Whether your goal is saving money, convenience, security or protection, many of us turn to banks and credit unions. As the banking industry faces low interest rates and slow economic growth, financial institutions are not making as much money off traditional services, such as holding deposits or loans to small businesses and individuals. They have also dealt with new federal regulations that reduced their revenue from debit card swipe and overdraft fees. So what does that mean to consumers?
Many financial institutions are trying to balance not upsetting their customers with more charges, while searching for new sources of income. As a result, consumers face new checking account fees, fees for excessive withdrawals and membership fees. Some financial institutions have also sent out notices that they will automatically charge and enroll their members in new monthly services such as identity theft and overdraft protection services unless the member calls to decline the service. According to MoneyRates.com “monthly maintenance fees, overdraft fees and ATM fees all rose over the past six months.”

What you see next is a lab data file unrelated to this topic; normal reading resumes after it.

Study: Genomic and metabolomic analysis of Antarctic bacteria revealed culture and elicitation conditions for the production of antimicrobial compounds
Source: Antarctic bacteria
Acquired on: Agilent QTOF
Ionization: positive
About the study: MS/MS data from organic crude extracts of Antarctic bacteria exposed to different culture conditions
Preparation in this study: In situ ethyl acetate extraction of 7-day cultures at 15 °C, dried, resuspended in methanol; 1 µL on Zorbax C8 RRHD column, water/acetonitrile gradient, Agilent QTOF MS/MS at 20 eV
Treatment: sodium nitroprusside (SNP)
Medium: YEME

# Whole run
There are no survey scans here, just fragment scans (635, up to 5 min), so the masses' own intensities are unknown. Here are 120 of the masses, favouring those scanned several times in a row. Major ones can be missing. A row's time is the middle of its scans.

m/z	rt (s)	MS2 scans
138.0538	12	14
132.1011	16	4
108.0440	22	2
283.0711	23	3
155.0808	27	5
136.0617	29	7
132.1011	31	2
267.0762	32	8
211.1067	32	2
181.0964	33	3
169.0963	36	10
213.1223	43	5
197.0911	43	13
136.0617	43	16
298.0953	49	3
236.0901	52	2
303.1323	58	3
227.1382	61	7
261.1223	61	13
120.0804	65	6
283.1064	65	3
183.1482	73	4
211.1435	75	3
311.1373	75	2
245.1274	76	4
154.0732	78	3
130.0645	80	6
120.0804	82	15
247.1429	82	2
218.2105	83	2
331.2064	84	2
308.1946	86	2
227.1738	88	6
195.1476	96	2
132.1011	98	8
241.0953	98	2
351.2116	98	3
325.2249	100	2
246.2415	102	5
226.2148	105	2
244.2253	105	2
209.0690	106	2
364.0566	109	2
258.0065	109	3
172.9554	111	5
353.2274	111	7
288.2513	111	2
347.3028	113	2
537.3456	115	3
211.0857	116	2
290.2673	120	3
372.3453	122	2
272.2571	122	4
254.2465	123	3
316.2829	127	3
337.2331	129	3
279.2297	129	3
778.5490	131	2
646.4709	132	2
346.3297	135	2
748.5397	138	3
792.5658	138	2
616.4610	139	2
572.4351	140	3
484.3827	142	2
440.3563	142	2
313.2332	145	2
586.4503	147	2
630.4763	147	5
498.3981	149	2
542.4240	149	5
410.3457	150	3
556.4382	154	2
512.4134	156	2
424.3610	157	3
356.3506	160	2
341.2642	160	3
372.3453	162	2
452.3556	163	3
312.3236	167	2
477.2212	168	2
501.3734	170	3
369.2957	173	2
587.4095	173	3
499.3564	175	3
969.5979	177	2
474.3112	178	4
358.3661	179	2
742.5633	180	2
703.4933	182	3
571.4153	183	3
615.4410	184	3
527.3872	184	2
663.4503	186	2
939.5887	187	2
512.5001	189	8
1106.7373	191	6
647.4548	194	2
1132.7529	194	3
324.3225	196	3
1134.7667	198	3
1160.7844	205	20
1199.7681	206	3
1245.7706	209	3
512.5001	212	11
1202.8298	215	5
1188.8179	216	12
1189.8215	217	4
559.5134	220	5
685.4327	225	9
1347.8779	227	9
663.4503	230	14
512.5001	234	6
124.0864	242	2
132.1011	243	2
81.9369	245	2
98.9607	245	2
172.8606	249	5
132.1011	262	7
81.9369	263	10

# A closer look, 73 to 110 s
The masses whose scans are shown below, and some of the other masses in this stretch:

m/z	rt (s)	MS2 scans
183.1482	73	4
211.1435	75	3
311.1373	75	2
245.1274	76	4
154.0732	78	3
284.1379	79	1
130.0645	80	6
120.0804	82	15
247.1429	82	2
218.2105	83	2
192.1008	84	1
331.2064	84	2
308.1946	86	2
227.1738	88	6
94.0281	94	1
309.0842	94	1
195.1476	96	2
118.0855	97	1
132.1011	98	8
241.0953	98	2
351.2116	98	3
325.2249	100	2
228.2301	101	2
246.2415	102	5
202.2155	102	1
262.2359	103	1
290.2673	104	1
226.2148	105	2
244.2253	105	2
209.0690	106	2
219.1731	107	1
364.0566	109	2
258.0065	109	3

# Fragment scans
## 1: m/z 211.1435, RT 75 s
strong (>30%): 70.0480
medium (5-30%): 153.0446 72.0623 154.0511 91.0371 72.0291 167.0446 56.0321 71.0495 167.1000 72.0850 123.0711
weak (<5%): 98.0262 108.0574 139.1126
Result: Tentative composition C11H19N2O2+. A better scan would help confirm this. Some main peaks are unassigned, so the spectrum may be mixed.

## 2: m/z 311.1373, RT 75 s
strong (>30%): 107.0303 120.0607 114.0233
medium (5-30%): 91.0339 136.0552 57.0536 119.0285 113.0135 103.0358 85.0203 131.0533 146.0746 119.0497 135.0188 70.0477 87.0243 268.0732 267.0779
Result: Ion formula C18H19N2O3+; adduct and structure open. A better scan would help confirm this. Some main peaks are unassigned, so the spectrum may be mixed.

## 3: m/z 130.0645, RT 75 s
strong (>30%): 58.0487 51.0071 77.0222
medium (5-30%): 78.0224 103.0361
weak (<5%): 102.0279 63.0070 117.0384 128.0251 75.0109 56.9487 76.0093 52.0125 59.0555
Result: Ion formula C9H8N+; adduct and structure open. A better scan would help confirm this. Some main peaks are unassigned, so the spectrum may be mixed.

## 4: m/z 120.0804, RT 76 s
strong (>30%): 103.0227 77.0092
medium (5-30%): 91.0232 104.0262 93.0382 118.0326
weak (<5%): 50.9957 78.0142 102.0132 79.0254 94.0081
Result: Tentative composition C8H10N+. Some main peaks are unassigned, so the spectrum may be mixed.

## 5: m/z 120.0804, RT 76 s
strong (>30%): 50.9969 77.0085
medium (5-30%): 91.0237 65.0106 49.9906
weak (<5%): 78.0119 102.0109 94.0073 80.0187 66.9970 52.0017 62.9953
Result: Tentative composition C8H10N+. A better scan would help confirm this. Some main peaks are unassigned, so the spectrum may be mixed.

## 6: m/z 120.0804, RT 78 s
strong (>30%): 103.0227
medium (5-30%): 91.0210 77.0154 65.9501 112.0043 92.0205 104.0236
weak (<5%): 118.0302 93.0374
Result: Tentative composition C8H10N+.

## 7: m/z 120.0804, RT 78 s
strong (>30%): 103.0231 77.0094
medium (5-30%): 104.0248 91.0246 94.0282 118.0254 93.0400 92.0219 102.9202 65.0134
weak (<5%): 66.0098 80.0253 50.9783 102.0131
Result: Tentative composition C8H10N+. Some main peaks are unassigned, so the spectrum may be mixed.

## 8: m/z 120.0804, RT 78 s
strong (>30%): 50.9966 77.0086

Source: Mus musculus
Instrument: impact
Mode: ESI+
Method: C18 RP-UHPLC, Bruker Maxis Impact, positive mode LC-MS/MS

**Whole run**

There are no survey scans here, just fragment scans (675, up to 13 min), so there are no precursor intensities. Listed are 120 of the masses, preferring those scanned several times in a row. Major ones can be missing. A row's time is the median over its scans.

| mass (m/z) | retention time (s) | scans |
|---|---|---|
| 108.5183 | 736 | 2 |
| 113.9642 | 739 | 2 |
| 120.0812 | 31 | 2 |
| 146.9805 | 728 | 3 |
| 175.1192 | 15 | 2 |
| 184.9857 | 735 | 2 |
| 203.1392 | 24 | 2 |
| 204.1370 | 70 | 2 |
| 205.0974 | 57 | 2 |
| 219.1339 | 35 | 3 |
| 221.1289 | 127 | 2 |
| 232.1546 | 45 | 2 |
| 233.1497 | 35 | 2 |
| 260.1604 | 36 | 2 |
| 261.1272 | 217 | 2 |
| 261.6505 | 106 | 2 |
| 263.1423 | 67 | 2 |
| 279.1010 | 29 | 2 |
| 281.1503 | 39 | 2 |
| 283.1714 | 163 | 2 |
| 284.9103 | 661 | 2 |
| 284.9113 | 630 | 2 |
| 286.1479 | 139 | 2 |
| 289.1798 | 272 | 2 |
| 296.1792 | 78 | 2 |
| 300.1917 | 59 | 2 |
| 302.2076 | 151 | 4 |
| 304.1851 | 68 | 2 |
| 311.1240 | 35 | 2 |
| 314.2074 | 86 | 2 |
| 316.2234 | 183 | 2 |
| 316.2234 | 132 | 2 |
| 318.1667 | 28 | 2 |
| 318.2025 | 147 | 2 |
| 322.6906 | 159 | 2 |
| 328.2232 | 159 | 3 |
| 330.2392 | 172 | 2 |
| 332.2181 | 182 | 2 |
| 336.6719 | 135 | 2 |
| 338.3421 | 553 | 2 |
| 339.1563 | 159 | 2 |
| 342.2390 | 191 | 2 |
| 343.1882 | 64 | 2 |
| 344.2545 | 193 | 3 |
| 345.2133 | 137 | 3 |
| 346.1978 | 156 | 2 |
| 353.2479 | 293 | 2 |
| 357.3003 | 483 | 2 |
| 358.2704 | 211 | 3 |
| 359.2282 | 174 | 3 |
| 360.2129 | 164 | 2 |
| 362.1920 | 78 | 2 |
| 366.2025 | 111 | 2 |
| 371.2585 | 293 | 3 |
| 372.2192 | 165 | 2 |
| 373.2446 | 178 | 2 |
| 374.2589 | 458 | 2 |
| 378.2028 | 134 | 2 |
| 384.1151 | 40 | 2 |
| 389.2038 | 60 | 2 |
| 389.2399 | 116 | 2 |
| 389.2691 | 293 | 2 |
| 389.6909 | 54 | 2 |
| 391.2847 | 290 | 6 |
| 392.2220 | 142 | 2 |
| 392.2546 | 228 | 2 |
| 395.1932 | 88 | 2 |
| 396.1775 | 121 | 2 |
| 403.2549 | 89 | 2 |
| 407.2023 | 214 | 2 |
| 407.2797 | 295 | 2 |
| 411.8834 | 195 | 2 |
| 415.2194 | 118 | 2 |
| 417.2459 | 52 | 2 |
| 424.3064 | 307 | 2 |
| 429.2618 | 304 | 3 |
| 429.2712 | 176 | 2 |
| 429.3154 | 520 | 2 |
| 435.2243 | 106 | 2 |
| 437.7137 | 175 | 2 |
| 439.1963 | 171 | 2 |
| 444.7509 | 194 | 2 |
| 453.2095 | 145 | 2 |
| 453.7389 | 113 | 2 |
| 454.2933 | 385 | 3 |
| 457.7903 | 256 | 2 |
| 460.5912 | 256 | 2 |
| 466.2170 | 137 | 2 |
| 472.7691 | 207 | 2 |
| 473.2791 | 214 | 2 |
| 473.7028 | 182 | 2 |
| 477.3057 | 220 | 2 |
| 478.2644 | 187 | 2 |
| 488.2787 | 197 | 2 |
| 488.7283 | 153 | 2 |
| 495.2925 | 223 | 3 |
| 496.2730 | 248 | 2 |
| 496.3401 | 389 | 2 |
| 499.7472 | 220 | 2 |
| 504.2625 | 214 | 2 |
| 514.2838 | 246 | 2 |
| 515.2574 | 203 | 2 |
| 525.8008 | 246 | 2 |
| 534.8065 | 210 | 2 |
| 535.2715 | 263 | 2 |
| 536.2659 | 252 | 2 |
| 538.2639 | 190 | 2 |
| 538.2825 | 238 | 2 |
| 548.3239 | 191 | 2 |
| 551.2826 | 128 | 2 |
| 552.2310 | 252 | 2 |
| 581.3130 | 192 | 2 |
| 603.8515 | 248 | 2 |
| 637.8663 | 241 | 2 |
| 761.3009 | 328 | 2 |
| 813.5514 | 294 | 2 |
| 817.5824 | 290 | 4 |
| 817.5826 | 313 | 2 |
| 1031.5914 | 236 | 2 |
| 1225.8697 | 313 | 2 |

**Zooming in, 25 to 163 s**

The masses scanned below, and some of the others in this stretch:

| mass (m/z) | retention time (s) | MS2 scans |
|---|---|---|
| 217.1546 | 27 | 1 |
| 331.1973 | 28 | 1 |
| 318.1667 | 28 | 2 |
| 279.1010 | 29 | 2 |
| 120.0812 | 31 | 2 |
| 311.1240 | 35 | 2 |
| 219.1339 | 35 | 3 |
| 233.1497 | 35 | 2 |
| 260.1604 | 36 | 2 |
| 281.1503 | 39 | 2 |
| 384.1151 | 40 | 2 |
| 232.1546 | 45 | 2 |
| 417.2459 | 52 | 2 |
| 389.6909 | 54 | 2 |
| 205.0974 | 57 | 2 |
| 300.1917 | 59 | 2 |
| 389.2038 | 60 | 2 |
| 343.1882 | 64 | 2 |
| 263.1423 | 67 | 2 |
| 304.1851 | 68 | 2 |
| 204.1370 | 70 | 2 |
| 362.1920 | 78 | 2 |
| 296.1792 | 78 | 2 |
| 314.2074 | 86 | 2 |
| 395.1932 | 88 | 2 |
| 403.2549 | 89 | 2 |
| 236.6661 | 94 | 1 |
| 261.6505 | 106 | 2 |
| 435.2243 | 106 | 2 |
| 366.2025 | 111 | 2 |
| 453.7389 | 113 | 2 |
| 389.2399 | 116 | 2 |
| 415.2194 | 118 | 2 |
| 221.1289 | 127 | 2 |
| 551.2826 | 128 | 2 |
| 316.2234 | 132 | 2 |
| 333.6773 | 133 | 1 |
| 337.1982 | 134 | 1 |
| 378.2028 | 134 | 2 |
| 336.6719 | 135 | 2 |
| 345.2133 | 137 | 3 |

In some cases, banks are developing creative ways to link convenience with new fees, giving consumers the choice to say yes or no. According to Time, “at one union bank, if you’re sick of waiting on hold to talk to a customer service rep, you can pay a fee to be put at the head of the telephone queue when calling.” In addition, some banks will likely start charging fees to consumers who want access to their credit score and monthly fees for online bill pays, where in the past, both used to be free.
If you’re thinking about moving your money to another financial institution in an attempt to avoid what you consider excessive fees, make sure you’re not going to be charged an account closing fee. As a matter of fact, you should check out Consumers Union’s Five Things You Need to Know Before You Switch Banks Checklist before making your decision.
What are some fees your bank charges that you think should be free?